at the

American Institute of Mathematics, San Jose, California

organized by

Vadym Kliuchnikov, Ori Parzanchevski, and Peter Selinger

Quantum computers are capable of solving important problems more efficiently than is possible using conventional computers. Several laboratories around the world are now moving towards implementing large-scale fault-tolerant quantum computers. The requirement for a quantum computer to execute only such operations that can be implemented fault-tolerantly, i.e., without a proliferation of errors, gives rise to problems in unitary approximation, in particular the following:

- Construct an $\epsilon$-approximation to unitary $U$ by a gate sequence $g_1 g_2 \cdots g_k$, where $k=O(\log(1/\epsilon))$.
- Find such $\epsilon$-approximations in time polynomial in $\log(1/\epsilon)$.

In the case of a single qubit, a quaternionic framework for the approximation and synthesis problems (i) and (ii) was recently developed. This framework recovers many of the seminal earlier results on synthesis for the Clifford+T gate set but also some classic results on S-arithmetic groups and the associated LPS graphs. The study of Golden Gates gives rise to a plethora of questions. The answers to these questions will be fruitful for both communities, i.e., the quantum computing and quantum circuit compilation community on the one hand and the arithmetic group theory and Diophantine approximation community on the other.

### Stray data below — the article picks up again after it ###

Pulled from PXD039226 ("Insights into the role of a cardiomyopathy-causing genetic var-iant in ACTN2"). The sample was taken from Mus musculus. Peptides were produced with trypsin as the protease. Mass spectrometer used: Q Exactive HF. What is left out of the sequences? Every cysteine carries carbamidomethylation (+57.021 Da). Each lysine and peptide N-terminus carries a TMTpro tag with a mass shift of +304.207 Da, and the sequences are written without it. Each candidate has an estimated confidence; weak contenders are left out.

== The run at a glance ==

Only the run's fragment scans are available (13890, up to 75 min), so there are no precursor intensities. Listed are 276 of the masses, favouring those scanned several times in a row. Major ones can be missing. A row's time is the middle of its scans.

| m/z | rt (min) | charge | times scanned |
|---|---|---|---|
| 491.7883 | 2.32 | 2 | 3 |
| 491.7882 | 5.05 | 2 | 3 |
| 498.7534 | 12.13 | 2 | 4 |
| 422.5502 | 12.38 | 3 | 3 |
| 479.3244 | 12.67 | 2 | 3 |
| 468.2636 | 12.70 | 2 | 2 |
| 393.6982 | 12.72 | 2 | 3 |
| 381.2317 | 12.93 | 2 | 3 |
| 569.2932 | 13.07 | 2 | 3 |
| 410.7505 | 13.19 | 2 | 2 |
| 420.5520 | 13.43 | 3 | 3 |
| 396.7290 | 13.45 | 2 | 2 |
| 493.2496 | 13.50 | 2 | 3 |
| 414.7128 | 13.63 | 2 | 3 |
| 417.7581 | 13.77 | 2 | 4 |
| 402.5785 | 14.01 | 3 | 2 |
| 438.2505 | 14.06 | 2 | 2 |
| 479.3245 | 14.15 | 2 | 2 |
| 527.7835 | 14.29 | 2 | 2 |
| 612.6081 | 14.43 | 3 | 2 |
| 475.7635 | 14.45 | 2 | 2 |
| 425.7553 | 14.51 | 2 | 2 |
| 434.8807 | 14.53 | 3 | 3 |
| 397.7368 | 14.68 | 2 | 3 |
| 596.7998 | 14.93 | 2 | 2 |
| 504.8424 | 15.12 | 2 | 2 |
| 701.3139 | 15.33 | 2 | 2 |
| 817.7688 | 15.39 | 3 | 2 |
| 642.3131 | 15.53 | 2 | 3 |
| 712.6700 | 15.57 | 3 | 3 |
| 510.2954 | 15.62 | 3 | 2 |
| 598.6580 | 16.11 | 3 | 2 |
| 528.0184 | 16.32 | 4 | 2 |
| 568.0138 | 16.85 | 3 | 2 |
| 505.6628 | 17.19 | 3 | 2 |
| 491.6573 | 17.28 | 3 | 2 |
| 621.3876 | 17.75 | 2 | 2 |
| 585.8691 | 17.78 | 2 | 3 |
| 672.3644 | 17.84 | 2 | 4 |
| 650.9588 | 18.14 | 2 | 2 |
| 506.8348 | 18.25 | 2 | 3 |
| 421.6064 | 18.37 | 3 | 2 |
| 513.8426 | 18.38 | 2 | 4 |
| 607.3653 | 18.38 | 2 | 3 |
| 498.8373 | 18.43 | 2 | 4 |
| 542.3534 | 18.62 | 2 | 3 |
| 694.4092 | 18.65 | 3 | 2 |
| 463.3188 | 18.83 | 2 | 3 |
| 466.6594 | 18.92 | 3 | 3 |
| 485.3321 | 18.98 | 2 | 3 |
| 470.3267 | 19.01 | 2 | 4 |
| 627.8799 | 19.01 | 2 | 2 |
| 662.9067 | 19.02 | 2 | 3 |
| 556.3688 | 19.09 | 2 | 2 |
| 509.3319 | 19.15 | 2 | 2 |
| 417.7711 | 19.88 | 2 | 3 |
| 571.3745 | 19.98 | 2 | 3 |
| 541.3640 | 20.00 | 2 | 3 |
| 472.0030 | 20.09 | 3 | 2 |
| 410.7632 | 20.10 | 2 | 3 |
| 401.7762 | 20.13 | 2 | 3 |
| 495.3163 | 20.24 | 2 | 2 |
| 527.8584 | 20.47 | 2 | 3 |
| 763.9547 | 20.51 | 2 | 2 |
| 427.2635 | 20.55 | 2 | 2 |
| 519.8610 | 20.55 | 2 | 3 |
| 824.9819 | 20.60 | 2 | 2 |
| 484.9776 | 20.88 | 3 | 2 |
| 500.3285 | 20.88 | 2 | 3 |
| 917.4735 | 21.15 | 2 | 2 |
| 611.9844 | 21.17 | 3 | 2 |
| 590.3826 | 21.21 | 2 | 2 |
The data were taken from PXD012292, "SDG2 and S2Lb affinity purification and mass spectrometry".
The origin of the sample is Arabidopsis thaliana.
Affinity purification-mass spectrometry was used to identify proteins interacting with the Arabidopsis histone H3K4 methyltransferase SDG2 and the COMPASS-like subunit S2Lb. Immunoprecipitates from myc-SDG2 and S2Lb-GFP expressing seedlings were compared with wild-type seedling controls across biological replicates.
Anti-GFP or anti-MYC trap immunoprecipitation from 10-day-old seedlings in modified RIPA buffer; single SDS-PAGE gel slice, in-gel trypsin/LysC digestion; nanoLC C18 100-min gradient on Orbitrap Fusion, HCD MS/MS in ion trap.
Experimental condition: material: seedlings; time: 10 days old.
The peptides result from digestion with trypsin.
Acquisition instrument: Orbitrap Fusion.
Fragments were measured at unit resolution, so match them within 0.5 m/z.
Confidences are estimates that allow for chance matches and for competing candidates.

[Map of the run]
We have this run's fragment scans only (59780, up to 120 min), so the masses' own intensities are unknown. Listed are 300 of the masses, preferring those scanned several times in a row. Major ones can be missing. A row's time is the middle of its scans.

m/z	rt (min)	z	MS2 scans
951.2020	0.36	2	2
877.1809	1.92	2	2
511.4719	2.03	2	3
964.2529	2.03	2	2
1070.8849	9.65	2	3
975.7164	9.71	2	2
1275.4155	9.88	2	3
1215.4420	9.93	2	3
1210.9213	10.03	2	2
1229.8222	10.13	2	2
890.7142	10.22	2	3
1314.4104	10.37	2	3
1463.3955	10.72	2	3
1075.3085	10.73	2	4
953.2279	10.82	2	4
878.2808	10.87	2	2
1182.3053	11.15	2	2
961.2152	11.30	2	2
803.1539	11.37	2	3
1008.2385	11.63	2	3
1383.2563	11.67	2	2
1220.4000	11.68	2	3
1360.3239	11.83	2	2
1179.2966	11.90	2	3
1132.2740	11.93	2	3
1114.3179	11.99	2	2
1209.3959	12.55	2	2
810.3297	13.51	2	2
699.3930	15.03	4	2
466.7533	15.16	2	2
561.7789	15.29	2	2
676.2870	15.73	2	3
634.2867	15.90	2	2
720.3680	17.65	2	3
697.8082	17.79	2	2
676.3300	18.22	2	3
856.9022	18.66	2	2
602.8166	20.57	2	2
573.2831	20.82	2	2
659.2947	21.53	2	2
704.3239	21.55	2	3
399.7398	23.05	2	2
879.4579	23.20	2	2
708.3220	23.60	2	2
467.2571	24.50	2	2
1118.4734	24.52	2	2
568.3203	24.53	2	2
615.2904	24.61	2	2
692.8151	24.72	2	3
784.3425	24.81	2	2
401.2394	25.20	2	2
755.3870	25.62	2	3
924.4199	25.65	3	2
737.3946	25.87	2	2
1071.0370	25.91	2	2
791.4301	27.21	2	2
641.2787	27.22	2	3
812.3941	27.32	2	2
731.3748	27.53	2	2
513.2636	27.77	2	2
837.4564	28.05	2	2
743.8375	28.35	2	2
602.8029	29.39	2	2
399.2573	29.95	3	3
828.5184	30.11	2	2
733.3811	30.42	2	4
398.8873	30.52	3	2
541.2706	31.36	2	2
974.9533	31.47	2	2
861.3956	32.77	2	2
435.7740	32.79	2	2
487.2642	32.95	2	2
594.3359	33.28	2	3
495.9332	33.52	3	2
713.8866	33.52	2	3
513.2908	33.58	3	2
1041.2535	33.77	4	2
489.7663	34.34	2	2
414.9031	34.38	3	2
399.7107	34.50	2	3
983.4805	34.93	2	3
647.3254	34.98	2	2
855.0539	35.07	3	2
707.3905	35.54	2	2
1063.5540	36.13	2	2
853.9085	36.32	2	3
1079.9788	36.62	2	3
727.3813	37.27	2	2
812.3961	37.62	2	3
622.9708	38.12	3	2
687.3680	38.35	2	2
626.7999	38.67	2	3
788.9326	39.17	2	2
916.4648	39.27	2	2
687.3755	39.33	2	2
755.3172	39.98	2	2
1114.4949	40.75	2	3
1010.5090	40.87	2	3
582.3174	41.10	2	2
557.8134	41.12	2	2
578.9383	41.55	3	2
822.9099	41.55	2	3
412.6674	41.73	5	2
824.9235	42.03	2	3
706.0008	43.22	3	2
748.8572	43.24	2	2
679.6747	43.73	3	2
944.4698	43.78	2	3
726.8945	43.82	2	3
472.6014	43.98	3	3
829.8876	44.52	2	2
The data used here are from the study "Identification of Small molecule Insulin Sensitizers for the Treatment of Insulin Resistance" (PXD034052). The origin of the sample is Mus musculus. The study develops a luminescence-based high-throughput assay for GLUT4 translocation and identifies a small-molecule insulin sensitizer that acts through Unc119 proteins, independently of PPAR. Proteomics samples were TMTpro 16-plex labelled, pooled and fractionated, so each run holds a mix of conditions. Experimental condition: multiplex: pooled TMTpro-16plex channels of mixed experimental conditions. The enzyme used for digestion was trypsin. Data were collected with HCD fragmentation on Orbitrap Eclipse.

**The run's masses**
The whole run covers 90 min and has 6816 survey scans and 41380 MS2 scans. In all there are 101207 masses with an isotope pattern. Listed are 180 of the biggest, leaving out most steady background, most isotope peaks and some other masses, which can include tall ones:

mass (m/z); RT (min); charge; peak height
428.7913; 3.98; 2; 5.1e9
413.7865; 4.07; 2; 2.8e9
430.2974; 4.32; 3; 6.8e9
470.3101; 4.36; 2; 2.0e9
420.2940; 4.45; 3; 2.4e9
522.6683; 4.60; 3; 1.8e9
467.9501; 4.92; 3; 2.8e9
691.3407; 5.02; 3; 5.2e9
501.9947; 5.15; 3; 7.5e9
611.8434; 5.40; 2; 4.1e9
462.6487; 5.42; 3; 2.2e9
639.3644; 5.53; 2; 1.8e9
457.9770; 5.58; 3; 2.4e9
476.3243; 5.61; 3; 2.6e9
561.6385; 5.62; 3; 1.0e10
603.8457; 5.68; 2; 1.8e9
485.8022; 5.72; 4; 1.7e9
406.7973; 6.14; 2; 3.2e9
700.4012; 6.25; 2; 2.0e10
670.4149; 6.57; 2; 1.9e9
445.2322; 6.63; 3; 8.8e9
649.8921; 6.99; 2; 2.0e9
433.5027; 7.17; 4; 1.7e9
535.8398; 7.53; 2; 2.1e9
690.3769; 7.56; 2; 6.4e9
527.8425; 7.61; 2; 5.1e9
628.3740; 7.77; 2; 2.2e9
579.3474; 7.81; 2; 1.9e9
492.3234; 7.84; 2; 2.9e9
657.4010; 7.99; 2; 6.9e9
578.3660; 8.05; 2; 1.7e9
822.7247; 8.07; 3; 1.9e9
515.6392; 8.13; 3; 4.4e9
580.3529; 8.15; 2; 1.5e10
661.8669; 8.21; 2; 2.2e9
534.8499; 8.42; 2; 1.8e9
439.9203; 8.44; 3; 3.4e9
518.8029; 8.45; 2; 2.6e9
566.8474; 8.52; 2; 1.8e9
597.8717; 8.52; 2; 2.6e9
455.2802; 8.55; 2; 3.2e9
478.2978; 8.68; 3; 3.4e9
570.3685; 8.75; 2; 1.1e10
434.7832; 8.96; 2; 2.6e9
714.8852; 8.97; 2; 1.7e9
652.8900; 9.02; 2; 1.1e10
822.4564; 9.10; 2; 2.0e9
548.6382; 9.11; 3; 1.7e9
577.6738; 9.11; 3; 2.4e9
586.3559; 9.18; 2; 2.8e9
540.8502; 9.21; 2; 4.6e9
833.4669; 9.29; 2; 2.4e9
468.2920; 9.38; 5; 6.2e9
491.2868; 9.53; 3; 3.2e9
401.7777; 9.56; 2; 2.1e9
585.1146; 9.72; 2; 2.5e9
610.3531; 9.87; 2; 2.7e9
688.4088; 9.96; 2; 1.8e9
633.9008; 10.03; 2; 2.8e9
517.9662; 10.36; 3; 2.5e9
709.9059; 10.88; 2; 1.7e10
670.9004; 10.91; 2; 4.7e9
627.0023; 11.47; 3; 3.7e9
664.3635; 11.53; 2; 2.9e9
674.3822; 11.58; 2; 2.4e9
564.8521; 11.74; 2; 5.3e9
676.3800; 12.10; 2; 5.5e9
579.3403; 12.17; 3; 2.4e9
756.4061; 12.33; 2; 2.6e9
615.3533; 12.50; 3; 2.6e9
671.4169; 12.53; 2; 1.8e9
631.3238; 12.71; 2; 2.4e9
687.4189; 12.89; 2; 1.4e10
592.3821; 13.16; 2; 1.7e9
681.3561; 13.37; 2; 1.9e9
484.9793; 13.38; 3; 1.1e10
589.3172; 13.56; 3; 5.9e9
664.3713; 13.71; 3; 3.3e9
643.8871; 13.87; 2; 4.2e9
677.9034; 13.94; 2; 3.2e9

The purpose of this interdisciplinary workshop is to bring the two communities together and to work on a number of open problems:

**Optimality of Golden Gates:**Here we seek to characterize the exact expansion properties of particular arithmetic gate sets, such as the Golden Gates, by developing a theory of strong approximation.**Finding the best gate sets:**Given that there is a large variety of potential gate sets, the goal is to find the best ones and to develop algorithms to find the shortest factorization for a given gate set.**Synthesis algorithms for general gate sets:**Generalize earlier work on synthesis via quaternion algebras in various directions, including indefinite quaternion algebras and central simple algebras.**Prove conjectures about samplers:**All known approaches to finding epsilon-approximations rely on solving norm equations. We aim at proving the existence of a polynomial fraction of good samples.

The workshop schedule.

A report on the workshop activities.

A list of open problems.

Resources from the workshop:

The slides from Peter Selinger's talk

Paths in the hash function based on Pizer/LPS graphs. Pizer/LPS graphs are good expanders; graph image for Pizer graph for $p=2521$ and $\ell=2$ created by Denis Charles: image 1 image 2 image 3